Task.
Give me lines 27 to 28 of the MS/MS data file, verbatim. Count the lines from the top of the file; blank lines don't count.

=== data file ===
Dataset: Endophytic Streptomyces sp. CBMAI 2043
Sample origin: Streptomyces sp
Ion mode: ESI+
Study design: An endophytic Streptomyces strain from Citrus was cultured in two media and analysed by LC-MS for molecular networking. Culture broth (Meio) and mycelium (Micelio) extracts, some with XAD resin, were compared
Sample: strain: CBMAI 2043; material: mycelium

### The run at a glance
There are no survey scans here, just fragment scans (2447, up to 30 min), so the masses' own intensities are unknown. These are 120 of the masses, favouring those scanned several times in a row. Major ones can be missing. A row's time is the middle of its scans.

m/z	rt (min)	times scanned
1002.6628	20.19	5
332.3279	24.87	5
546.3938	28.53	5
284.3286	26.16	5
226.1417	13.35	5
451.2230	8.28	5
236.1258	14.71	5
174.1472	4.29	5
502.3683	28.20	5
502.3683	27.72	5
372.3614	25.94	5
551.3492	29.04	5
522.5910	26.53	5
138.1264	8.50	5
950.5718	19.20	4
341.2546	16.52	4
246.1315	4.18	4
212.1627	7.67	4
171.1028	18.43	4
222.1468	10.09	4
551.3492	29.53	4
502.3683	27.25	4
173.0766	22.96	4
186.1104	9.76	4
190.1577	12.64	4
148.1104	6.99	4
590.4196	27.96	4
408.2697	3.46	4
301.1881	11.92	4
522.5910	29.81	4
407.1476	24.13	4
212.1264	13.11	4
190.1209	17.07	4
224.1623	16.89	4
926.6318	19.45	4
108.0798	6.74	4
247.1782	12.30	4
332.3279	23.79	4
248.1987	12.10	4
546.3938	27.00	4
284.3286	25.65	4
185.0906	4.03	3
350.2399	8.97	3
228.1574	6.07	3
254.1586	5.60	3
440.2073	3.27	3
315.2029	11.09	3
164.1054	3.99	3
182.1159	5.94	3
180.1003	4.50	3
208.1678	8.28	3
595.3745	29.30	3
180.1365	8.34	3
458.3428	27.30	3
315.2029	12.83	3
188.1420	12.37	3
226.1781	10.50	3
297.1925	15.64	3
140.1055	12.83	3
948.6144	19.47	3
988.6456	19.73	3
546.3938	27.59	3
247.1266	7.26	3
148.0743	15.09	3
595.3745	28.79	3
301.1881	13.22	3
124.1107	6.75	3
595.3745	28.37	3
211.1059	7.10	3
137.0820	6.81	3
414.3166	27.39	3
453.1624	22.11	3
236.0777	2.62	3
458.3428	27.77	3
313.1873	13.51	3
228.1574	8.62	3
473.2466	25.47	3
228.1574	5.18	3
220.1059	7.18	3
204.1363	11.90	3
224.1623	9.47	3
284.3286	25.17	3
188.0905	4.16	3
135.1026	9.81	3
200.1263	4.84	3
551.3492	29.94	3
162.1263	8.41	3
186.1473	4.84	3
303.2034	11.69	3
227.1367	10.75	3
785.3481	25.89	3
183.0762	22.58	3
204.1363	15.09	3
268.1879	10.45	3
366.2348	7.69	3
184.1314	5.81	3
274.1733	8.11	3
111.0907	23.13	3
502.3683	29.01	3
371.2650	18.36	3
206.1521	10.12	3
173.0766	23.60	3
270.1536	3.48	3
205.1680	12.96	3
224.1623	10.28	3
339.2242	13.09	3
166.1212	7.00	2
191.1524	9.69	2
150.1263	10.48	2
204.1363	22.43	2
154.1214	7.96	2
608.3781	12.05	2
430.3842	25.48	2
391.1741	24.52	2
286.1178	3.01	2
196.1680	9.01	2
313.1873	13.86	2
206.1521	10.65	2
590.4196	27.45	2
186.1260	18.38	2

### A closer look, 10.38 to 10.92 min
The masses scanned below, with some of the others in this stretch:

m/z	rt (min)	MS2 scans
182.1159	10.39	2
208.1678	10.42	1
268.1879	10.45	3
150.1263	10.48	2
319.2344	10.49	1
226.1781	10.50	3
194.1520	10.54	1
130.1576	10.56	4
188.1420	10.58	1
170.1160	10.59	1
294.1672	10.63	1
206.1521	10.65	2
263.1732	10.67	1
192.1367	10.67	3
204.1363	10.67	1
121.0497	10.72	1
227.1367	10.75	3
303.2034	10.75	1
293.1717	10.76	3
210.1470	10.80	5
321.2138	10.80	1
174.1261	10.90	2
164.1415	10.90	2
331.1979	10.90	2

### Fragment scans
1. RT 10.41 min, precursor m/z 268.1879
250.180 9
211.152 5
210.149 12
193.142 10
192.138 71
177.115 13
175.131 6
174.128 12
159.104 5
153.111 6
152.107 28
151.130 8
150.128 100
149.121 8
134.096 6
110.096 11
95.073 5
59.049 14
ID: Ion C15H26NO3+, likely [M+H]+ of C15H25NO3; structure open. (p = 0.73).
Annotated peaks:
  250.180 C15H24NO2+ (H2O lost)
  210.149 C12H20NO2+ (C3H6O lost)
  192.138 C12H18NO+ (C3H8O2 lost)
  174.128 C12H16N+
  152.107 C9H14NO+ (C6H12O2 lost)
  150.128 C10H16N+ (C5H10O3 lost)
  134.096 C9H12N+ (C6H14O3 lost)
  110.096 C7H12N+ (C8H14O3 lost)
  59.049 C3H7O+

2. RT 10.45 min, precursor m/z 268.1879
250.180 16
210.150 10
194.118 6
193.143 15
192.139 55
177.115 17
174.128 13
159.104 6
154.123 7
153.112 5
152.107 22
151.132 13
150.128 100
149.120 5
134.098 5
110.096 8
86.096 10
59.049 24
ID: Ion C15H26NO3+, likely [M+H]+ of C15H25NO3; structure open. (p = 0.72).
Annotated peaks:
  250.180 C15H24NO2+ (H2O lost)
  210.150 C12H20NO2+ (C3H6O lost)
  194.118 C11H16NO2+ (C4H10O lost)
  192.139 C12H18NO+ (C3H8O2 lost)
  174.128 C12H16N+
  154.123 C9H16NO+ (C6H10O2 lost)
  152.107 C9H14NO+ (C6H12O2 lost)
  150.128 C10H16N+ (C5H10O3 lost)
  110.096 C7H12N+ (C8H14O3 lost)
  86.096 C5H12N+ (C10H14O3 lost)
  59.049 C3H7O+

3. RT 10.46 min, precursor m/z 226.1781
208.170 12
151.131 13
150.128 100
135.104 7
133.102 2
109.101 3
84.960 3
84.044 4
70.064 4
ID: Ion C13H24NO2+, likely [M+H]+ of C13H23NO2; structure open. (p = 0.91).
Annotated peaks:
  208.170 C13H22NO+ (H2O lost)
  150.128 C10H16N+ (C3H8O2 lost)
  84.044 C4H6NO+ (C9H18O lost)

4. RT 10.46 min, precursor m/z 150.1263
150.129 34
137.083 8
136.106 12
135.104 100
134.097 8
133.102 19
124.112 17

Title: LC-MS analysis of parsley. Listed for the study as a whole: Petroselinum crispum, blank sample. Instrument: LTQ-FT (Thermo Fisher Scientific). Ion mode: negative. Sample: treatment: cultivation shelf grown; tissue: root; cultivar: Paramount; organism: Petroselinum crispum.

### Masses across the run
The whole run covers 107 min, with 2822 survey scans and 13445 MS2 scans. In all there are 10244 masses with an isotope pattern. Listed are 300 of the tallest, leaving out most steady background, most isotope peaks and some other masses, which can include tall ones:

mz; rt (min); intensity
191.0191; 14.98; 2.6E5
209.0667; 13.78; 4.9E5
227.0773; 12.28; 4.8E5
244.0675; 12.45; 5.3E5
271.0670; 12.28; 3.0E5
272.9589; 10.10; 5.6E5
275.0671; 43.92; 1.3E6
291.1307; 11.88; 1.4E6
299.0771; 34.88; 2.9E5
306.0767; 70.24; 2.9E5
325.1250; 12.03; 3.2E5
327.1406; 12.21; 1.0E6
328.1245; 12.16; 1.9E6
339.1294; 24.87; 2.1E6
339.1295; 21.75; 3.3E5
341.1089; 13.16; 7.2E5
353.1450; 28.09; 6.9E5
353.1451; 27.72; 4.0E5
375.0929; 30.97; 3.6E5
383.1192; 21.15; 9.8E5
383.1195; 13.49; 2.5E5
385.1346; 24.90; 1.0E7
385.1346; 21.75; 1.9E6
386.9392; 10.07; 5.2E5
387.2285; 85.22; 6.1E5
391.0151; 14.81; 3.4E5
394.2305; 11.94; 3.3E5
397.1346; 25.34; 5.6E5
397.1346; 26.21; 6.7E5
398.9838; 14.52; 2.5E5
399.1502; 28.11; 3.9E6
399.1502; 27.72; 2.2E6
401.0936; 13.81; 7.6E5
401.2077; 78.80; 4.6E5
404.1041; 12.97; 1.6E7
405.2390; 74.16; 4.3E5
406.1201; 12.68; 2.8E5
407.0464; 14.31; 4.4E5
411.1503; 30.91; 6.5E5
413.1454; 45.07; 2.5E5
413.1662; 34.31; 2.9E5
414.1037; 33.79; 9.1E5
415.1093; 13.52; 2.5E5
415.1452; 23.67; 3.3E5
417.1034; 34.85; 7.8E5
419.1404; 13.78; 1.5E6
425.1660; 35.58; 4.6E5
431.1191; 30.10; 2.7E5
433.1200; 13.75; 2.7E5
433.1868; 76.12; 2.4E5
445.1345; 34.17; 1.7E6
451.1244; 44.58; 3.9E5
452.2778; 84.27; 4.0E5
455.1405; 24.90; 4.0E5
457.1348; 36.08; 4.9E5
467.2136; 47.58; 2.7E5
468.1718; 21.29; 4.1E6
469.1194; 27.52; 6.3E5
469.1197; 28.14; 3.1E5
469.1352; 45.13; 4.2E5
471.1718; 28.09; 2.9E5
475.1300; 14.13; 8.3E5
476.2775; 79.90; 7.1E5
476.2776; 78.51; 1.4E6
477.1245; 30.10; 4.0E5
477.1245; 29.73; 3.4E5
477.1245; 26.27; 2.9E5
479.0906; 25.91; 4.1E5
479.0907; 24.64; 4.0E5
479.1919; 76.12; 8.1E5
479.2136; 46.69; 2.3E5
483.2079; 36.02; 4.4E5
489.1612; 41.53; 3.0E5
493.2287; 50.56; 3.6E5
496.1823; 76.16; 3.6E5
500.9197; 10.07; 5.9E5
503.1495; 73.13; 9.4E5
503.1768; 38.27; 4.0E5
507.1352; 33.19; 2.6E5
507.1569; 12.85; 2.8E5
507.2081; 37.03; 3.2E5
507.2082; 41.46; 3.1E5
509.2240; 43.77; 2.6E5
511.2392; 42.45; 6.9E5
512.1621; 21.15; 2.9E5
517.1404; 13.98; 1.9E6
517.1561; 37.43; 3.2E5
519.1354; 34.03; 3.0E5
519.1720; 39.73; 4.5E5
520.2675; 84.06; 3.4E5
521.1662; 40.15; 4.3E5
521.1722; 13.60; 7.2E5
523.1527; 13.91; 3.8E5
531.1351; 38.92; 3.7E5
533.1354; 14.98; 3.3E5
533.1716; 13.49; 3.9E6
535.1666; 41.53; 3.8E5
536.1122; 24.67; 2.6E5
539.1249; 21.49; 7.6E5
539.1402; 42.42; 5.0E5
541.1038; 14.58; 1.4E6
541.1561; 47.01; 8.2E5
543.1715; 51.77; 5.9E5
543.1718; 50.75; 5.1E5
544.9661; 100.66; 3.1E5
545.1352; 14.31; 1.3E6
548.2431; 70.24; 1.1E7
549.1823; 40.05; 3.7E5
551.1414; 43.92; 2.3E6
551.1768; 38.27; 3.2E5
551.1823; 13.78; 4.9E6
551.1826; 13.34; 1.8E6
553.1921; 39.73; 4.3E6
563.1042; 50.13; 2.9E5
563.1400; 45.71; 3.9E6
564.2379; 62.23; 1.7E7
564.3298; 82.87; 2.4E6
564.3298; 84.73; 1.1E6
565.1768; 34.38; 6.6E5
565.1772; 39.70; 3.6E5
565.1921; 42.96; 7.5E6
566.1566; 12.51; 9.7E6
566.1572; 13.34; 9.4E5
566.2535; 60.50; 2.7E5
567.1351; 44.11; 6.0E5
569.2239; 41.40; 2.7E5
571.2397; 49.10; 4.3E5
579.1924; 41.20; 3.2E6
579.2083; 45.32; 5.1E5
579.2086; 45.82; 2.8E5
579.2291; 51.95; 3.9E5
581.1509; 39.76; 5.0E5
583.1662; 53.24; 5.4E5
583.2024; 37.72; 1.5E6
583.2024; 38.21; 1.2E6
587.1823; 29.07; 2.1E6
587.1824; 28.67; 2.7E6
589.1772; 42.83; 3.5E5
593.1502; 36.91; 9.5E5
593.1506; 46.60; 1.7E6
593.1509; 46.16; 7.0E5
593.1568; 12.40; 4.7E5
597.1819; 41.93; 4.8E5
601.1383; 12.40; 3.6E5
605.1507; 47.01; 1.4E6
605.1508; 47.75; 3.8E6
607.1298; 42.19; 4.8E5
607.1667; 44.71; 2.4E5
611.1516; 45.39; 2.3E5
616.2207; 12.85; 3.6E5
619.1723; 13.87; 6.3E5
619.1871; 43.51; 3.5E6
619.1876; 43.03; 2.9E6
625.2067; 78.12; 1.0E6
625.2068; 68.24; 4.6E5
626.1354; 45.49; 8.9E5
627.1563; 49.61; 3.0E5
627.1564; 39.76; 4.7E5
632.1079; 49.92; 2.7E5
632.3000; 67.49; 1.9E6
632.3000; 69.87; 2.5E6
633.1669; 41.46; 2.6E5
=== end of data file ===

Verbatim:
171.1028	18.43	4
222.1468	10.09	4